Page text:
Encryption is critical for overall internet security. There are different encryption systems in use today, but they all generally work by scrambling data with the help of a mathematical algorithm, encrypting information into code.
One of the most common encryption standards today is the Advanced Encryption Standard (AES). It’s a variant of the Rijndael block cipher and is available in three key sizes: 128, 192, and 256 bits.
So, what is AES-256 encryption, and how does it work?
What Is AES?
AES is a widely adopted data encryption standard that’s in use worldwide. It’s the federal standard used by the United States government, and it offers significant security and protection.
AES is a type of symmetric encryption, which uses the same key to encrypt and decrypt your data. Essentially, both the sender and the receiver require the same key to decrypt the data. Symmetric encryption is faster, though it’s a bit less secure than asymmetric encryption.
What Is a Block Cipher?
To understand how AES-256 works, it’s important to understand block ciphers. A block simply means a unit of information divided before it’s encrypted. Standard AES uses a 128-bit block size.
To visualize, 16 bytes multiplied by 8 bits gives you 128 bits in every block. So no matter the key size, the size of the block remains the same. AES has suffered quite a few attacks but hasn’t been cracked yet.
AES-256 is the most secure version, although it requires greater computing power. Given the looming threat of post-quantum cryptography, many consider AES-256 quantum-resistant, which means that quantum computers aren’t expected to crack the cipher.
How Does Block Size Affect Security?
The size of the block also has an indirect effect on the security of the cipher. Essentially, the larger the block, the more data can be encrypted without it being duplicated. But, if the block size is too small, it can impact the cipher’s secure usage.
A block cipher is meant to be a pseudorandom permutation, which simply means that if inputs are different, the outputs should automatically differ too. AES primarily uses a 128-bit block size, where data is divided into a 4×4 array containing 16 bytes.
However, while block size doesn’t directly impact cipher security, it does impact mode security. All block ciphers are generally deployed in different modes of operation, so the security of each mode depends on two elements: the security of the block cipher itself and the security of the mode when the block cipher’s replaced with a pseudorandom permutation.
Essentially, the more data you process within a mode of operation, the more it exposes the mode as the shorter block size results in an increase in opposing success probability. Over time, parts of the permutation, which are hidden, continue to get exposed, eventually revealing the full permutation.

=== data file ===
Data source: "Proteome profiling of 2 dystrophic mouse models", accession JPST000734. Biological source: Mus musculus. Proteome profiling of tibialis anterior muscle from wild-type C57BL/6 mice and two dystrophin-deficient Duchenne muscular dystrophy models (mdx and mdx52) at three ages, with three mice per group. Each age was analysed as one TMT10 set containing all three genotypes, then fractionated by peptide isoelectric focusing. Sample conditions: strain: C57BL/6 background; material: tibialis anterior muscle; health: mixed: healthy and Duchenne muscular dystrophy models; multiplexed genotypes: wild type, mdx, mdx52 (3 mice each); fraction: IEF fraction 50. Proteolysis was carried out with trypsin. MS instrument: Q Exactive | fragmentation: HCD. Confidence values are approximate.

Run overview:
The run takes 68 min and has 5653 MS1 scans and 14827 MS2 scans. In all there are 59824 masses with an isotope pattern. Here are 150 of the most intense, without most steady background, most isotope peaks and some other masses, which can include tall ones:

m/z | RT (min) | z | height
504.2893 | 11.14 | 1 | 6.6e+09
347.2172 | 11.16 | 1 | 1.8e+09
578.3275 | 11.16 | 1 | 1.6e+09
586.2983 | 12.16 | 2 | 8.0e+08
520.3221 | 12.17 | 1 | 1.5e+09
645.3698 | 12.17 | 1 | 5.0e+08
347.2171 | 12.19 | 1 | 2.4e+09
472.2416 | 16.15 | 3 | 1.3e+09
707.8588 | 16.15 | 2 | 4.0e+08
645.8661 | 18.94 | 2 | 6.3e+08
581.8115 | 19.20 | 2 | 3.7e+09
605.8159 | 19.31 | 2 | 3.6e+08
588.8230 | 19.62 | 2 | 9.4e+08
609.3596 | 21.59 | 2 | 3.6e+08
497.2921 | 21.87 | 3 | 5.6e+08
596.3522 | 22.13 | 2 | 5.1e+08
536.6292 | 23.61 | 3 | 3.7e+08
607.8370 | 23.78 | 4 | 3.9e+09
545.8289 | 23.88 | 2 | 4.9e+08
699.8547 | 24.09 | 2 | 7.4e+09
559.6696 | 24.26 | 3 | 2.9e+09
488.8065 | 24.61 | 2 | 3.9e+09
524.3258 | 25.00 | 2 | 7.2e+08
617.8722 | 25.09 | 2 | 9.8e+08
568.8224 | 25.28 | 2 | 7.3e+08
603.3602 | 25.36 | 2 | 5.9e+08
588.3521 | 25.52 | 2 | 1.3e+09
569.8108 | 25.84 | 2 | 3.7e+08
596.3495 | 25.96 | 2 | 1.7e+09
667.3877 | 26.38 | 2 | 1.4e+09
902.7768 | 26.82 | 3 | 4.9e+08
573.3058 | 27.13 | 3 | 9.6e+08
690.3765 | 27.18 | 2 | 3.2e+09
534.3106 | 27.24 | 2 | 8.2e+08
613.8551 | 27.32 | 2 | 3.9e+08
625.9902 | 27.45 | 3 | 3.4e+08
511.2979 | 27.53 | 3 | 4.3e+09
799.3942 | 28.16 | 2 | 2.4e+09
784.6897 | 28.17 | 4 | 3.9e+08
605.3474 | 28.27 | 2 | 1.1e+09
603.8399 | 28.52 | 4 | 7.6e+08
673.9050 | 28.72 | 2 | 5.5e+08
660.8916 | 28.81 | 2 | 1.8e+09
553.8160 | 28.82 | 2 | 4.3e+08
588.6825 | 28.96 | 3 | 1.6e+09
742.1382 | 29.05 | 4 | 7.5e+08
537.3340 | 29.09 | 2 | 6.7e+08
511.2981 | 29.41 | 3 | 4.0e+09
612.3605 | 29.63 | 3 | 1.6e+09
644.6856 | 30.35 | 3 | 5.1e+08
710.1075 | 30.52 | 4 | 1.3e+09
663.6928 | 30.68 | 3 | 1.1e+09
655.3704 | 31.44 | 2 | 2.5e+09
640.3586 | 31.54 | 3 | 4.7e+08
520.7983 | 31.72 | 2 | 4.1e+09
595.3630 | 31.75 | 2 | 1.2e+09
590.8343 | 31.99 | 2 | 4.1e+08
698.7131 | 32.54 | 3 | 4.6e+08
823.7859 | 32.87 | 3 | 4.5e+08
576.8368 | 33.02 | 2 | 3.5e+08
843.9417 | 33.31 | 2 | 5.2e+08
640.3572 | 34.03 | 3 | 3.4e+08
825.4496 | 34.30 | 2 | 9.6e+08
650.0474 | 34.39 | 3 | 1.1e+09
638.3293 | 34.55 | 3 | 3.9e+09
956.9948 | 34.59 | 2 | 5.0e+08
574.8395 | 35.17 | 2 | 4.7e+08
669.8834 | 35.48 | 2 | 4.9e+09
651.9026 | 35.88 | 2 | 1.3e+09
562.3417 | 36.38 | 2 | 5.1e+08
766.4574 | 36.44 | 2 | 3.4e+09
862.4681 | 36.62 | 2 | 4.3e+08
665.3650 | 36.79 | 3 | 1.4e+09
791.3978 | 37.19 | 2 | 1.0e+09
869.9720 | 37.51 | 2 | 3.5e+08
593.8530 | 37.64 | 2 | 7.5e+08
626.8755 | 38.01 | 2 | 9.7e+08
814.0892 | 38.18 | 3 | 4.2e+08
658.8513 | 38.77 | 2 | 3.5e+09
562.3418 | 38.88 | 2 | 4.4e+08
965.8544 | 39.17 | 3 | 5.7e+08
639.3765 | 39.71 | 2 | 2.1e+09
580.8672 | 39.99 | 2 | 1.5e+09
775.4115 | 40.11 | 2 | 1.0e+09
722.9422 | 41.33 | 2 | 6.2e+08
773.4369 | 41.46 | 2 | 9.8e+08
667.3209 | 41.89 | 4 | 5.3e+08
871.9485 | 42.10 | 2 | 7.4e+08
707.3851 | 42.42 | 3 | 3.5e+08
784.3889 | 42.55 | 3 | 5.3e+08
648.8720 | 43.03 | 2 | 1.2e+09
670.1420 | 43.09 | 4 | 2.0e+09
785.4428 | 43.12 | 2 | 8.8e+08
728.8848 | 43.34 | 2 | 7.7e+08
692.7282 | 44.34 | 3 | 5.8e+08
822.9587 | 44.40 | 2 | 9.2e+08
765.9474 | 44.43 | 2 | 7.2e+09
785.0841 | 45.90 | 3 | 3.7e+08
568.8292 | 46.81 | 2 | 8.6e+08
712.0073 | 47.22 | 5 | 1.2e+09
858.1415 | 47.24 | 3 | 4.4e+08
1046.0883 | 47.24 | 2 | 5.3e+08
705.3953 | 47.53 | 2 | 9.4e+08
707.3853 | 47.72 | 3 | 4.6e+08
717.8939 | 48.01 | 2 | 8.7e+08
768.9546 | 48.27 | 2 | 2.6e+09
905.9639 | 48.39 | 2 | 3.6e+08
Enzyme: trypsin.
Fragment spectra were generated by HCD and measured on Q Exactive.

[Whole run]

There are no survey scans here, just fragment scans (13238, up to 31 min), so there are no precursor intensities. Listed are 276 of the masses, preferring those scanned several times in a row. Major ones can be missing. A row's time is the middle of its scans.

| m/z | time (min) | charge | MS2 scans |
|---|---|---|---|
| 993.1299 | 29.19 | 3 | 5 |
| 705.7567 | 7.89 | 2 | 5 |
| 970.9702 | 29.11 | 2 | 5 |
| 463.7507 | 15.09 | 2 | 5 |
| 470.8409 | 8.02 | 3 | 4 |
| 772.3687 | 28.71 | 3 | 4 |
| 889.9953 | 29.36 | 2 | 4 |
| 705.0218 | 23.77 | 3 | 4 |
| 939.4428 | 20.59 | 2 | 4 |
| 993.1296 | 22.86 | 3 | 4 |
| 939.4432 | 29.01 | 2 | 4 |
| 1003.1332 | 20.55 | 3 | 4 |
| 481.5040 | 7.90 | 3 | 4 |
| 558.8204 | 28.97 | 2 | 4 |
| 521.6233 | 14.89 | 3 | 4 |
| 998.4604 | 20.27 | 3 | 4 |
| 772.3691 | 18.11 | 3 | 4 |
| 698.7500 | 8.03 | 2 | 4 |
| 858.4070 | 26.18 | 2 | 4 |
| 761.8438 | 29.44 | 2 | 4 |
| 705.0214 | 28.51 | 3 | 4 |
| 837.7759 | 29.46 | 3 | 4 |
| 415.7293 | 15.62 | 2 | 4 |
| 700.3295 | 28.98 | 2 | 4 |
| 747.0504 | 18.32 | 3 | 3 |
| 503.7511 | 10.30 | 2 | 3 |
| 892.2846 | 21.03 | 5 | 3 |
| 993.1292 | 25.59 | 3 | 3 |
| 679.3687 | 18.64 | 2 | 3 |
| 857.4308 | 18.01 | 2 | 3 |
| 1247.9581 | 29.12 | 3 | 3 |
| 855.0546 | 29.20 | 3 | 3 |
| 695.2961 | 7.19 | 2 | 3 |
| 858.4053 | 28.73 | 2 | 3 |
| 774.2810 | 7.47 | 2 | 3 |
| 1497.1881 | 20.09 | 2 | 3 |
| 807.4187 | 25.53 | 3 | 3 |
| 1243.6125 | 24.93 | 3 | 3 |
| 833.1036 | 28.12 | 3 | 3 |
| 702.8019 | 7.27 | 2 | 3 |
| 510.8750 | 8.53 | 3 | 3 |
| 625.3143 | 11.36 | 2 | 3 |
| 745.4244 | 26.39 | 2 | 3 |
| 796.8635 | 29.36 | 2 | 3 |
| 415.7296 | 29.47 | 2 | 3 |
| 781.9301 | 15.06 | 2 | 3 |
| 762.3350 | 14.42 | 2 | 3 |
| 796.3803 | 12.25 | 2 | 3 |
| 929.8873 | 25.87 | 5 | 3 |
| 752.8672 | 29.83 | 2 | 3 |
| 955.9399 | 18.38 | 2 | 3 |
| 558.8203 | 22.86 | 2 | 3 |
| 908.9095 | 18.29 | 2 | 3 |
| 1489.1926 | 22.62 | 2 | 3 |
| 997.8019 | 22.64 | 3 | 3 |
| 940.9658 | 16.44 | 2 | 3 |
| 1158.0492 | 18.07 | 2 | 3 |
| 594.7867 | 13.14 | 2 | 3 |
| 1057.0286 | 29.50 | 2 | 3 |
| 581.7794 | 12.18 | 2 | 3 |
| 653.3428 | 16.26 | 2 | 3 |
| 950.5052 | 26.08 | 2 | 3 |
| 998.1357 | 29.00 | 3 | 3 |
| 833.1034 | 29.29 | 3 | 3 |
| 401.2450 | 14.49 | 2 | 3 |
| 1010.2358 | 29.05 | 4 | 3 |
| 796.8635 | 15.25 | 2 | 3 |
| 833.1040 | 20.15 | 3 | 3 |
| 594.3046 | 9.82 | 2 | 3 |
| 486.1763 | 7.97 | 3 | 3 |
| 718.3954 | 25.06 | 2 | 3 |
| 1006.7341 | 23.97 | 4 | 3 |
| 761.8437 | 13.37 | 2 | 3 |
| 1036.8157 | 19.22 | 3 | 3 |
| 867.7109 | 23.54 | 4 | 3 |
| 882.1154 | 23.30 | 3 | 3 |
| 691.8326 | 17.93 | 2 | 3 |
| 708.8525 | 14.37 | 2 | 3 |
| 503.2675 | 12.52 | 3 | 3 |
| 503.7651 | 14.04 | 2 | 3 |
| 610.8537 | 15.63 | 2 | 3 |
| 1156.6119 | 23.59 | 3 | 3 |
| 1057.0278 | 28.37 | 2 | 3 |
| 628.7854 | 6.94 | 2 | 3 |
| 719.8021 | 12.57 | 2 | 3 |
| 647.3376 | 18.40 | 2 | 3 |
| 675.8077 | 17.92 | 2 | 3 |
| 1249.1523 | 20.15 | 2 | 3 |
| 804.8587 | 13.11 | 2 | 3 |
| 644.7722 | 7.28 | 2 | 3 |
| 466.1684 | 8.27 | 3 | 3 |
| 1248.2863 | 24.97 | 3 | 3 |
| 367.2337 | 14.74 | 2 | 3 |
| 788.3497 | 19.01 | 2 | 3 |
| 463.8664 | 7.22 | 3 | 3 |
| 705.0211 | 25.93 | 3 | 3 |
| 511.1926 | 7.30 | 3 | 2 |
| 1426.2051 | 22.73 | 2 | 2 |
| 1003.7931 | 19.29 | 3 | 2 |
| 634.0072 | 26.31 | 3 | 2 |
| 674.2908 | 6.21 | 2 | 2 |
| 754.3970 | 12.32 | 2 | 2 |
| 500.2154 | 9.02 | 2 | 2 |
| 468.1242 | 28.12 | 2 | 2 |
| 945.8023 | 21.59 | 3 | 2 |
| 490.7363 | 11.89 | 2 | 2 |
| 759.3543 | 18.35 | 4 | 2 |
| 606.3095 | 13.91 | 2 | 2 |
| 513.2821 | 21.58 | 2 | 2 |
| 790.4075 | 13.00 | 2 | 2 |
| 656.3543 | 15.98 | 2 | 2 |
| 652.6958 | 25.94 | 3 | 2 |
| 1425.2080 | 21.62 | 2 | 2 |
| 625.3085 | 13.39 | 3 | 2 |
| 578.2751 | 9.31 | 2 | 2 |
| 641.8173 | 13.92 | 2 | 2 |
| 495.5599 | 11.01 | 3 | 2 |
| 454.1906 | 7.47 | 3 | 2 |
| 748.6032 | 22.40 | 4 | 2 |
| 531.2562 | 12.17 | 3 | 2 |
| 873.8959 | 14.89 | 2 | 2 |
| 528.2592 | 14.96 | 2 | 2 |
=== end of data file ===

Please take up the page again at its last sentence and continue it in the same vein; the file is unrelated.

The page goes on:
So, if you have a block cipher of N bits, and you know that it’s no different from a pseudorandom permutation of N bits, the security of your cipher will suffer if you use it in a mode of operation. To ensure that mode security isn’t affected, it’s best to use a larger block size.
How Does AES-256 Encrypt Your Data?
The basic concept of encryption is that the cipher replaces each unit of information with another one, depending upon the security key. For example, AES-256 completes 14 rounds of encryption, making it incredibly secure.
The steps involve dividing the data into blocks, replacing different bytes, shifting rows and mixing columns, to scramble the information completely. By the end of the process, the result is a completely random set of characters that won’t make sense to anyone if they don’t have the decryption key.
AES-256 is the longest and is also the strongest level of encryption that it offers. To put things in perspective, a hacker would need to try out 2256 discrete combinations, each with a total of 78 digits, to break through the encryption.
In essence, the number is bigger than the number of stars in the universe! This makes it impervious to brute force attacks and is the most powerful encryption standard in the world.
Applications of AES-256
AES-256 is the most robust variant, so it’s not always ideal for simple application use. However, AES-256 is used by VPN providers and for securing databases.
AES libraries are available for popular programming languages like C, C++, Java, and even Python. If you use a password manager like 1Pass or LastPass, you’re probably already using AES-256 to encrypt sensitive information.
Even messaging apps like WhatsApp use AES-256 encryption to scramble messages. Modern computers that use Intel or AMD processors already have AES instructions built-in, and almost all financial institutions rely on AES encryption to scramble sensitive information.
In short, AES is everywhere.
Encryption Is Only Going to Get Stronger
As the world moves towards decentralization and hackers get more creative, encryption standards will only get stronger. Already, cryptographic standards require public and private keys to verify transactions, so you can only expect security standards to get even better.